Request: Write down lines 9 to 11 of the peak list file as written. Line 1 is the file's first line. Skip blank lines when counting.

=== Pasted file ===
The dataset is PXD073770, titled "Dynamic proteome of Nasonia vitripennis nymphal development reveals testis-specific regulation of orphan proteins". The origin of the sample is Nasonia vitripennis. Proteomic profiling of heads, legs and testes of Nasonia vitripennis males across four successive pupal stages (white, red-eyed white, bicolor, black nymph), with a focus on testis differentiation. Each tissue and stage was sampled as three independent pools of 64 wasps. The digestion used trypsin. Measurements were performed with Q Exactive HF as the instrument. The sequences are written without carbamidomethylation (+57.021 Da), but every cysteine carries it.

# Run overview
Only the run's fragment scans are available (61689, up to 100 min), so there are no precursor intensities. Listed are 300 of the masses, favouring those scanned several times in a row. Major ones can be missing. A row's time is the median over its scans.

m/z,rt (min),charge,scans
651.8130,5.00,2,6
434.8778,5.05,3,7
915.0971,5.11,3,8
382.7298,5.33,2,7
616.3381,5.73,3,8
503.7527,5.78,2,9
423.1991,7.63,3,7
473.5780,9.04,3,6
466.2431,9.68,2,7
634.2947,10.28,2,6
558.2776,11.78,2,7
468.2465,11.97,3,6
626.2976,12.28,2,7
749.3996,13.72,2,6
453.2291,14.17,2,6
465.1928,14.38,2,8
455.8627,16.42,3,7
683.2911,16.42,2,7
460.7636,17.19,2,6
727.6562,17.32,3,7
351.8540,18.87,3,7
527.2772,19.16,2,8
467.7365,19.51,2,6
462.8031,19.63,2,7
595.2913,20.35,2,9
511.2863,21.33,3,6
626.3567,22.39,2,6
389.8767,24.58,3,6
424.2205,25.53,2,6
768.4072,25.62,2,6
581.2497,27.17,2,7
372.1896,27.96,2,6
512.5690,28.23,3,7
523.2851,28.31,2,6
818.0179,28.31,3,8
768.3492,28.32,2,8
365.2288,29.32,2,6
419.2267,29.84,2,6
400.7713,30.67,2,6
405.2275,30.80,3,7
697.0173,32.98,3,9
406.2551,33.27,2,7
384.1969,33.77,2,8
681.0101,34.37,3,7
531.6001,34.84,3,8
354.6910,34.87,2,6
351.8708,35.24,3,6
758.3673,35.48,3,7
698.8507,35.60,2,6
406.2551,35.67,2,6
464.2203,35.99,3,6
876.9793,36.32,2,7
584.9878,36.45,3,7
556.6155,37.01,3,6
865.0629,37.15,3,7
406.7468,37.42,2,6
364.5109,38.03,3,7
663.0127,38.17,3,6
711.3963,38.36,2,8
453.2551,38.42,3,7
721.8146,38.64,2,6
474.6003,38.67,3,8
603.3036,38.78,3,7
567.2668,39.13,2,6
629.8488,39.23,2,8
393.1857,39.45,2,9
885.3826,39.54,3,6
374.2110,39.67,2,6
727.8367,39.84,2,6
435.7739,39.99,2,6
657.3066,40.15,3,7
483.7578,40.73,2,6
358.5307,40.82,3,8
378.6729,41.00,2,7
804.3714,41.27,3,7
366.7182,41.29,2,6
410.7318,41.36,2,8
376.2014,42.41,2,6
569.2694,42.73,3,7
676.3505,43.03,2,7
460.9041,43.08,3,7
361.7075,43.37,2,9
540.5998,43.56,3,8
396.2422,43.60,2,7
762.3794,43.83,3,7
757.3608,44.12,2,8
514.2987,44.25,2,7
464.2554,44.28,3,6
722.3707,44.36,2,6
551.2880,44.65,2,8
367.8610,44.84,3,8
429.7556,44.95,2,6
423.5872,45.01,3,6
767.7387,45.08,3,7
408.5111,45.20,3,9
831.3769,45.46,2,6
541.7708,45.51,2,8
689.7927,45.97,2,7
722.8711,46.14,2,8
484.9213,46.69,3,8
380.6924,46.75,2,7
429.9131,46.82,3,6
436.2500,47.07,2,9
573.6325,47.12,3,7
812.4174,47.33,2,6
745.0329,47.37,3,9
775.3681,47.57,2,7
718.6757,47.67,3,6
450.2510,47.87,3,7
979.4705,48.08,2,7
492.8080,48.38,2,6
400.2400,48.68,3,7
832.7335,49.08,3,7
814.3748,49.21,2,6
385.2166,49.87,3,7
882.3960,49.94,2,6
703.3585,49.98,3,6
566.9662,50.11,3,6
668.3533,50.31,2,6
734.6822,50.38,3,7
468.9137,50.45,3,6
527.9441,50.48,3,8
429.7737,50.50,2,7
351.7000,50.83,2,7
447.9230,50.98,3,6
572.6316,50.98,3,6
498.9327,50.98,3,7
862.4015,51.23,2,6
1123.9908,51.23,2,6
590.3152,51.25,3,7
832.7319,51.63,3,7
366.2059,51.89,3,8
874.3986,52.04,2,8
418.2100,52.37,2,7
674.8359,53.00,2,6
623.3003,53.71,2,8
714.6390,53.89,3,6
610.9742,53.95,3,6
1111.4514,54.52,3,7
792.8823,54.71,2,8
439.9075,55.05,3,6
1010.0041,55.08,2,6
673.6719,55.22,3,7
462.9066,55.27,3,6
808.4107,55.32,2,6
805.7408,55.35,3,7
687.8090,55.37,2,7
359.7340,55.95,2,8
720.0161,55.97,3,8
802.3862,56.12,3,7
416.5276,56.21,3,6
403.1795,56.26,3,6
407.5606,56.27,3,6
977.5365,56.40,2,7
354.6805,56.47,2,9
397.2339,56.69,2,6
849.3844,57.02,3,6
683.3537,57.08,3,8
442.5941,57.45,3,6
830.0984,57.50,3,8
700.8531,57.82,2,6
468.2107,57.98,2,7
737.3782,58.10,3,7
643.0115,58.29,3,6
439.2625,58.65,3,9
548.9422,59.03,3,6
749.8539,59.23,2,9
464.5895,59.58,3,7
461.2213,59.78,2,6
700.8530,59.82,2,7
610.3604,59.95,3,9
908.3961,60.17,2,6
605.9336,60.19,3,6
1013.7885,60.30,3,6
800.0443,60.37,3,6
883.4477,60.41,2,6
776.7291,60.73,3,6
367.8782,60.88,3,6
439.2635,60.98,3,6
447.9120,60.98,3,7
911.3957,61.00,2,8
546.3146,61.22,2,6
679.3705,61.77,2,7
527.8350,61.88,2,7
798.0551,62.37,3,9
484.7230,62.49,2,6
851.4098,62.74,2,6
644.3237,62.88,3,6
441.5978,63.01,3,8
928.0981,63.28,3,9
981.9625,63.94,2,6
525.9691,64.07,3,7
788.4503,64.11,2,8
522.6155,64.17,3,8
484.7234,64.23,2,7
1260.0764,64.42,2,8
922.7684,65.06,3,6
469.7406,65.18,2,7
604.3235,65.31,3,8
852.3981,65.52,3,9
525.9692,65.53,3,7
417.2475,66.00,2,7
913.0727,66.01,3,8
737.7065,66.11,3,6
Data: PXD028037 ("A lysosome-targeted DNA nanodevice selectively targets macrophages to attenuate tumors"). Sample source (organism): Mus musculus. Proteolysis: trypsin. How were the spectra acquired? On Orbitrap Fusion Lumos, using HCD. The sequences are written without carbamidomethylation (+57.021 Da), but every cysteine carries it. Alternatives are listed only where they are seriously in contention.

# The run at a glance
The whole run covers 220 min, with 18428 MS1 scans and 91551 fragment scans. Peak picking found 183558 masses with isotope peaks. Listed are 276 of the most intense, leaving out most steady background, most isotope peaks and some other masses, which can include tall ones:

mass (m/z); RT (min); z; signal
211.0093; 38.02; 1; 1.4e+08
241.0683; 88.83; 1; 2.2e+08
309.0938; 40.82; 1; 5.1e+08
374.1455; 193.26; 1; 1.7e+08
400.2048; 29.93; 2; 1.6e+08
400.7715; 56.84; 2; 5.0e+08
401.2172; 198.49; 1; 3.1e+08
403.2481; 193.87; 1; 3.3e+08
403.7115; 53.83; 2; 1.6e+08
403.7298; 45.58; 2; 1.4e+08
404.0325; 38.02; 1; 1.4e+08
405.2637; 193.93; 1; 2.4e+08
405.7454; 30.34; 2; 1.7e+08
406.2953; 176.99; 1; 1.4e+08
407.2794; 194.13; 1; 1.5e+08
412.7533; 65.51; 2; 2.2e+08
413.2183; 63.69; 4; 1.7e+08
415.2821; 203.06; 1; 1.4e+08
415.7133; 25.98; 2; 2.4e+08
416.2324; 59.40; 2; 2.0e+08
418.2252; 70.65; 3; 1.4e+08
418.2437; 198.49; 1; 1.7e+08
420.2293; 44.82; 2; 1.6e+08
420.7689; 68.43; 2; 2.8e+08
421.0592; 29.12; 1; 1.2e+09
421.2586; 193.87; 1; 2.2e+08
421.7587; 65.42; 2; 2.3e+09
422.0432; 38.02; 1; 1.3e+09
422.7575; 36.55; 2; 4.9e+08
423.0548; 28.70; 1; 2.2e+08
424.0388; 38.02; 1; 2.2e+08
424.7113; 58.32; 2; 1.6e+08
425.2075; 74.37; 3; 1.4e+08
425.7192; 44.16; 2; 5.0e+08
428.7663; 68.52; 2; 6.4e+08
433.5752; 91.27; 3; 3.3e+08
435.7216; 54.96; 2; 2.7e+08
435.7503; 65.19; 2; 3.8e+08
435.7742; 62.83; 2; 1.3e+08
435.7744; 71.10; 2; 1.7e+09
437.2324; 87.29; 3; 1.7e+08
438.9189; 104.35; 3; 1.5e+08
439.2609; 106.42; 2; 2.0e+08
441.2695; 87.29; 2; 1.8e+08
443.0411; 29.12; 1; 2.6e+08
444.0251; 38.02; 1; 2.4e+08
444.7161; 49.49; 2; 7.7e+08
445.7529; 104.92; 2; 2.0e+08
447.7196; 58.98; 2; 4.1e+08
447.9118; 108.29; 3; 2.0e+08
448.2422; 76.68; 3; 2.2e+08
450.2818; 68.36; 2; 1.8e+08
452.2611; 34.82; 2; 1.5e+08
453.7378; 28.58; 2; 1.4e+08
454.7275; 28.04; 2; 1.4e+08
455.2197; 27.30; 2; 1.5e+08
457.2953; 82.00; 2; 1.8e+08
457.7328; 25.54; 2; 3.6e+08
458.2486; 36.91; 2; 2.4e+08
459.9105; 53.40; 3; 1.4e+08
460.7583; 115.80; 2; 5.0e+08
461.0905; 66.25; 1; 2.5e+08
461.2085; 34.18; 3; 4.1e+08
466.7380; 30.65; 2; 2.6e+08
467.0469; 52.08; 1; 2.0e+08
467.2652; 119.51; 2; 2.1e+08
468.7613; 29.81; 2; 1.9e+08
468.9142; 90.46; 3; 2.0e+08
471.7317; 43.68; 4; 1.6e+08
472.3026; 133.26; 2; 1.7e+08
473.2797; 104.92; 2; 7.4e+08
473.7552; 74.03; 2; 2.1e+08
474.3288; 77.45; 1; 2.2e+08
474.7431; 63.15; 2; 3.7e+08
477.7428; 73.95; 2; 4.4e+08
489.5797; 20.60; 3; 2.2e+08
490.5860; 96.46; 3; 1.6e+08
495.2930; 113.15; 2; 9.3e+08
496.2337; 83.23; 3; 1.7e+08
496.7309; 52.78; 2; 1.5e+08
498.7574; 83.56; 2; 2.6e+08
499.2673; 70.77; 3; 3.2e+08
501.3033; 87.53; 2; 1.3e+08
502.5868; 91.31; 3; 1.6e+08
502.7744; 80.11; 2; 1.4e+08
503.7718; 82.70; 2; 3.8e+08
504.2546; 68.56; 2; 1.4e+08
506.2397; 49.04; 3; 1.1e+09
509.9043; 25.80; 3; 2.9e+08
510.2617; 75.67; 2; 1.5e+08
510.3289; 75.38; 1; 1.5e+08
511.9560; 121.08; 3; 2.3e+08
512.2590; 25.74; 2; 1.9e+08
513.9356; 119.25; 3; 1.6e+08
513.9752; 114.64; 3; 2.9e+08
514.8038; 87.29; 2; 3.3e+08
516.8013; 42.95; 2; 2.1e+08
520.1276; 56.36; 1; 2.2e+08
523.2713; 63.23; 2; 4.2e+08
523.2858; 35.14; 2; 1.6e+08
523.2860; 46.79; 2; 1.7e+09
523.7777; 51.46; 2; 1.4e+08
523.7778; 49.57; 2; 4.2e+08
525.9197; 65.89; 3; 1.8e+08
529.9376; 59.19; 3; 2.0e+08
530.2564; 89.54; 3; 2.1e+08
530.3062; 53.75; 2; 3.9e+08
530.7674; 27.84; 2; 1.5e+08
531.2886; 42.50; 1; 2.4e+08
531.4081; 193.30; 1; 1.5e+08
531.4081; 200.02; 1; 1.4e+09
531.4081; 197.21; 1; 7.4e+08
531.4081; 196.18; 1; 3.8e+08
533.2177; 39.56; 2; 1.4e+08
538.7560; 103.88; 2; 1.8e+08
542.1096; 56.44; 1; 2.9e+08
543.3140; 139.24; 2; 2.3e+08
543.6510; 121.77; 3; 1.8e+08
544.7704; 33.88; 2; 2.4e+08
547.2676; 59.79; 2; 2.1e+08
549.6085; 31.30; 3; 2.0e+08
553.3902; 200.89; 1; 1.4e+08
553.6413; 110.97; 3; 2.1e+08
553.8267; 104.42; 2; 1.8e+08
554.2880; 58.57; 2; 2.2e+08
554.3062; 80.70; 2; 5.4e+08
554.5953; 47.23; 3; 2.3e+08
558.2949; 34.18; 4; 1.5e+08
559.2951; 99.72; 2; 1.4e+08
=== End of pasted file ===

616.3381,5.73,3,8
503.7527,5.78,2,9
423.1991,7.63,3,7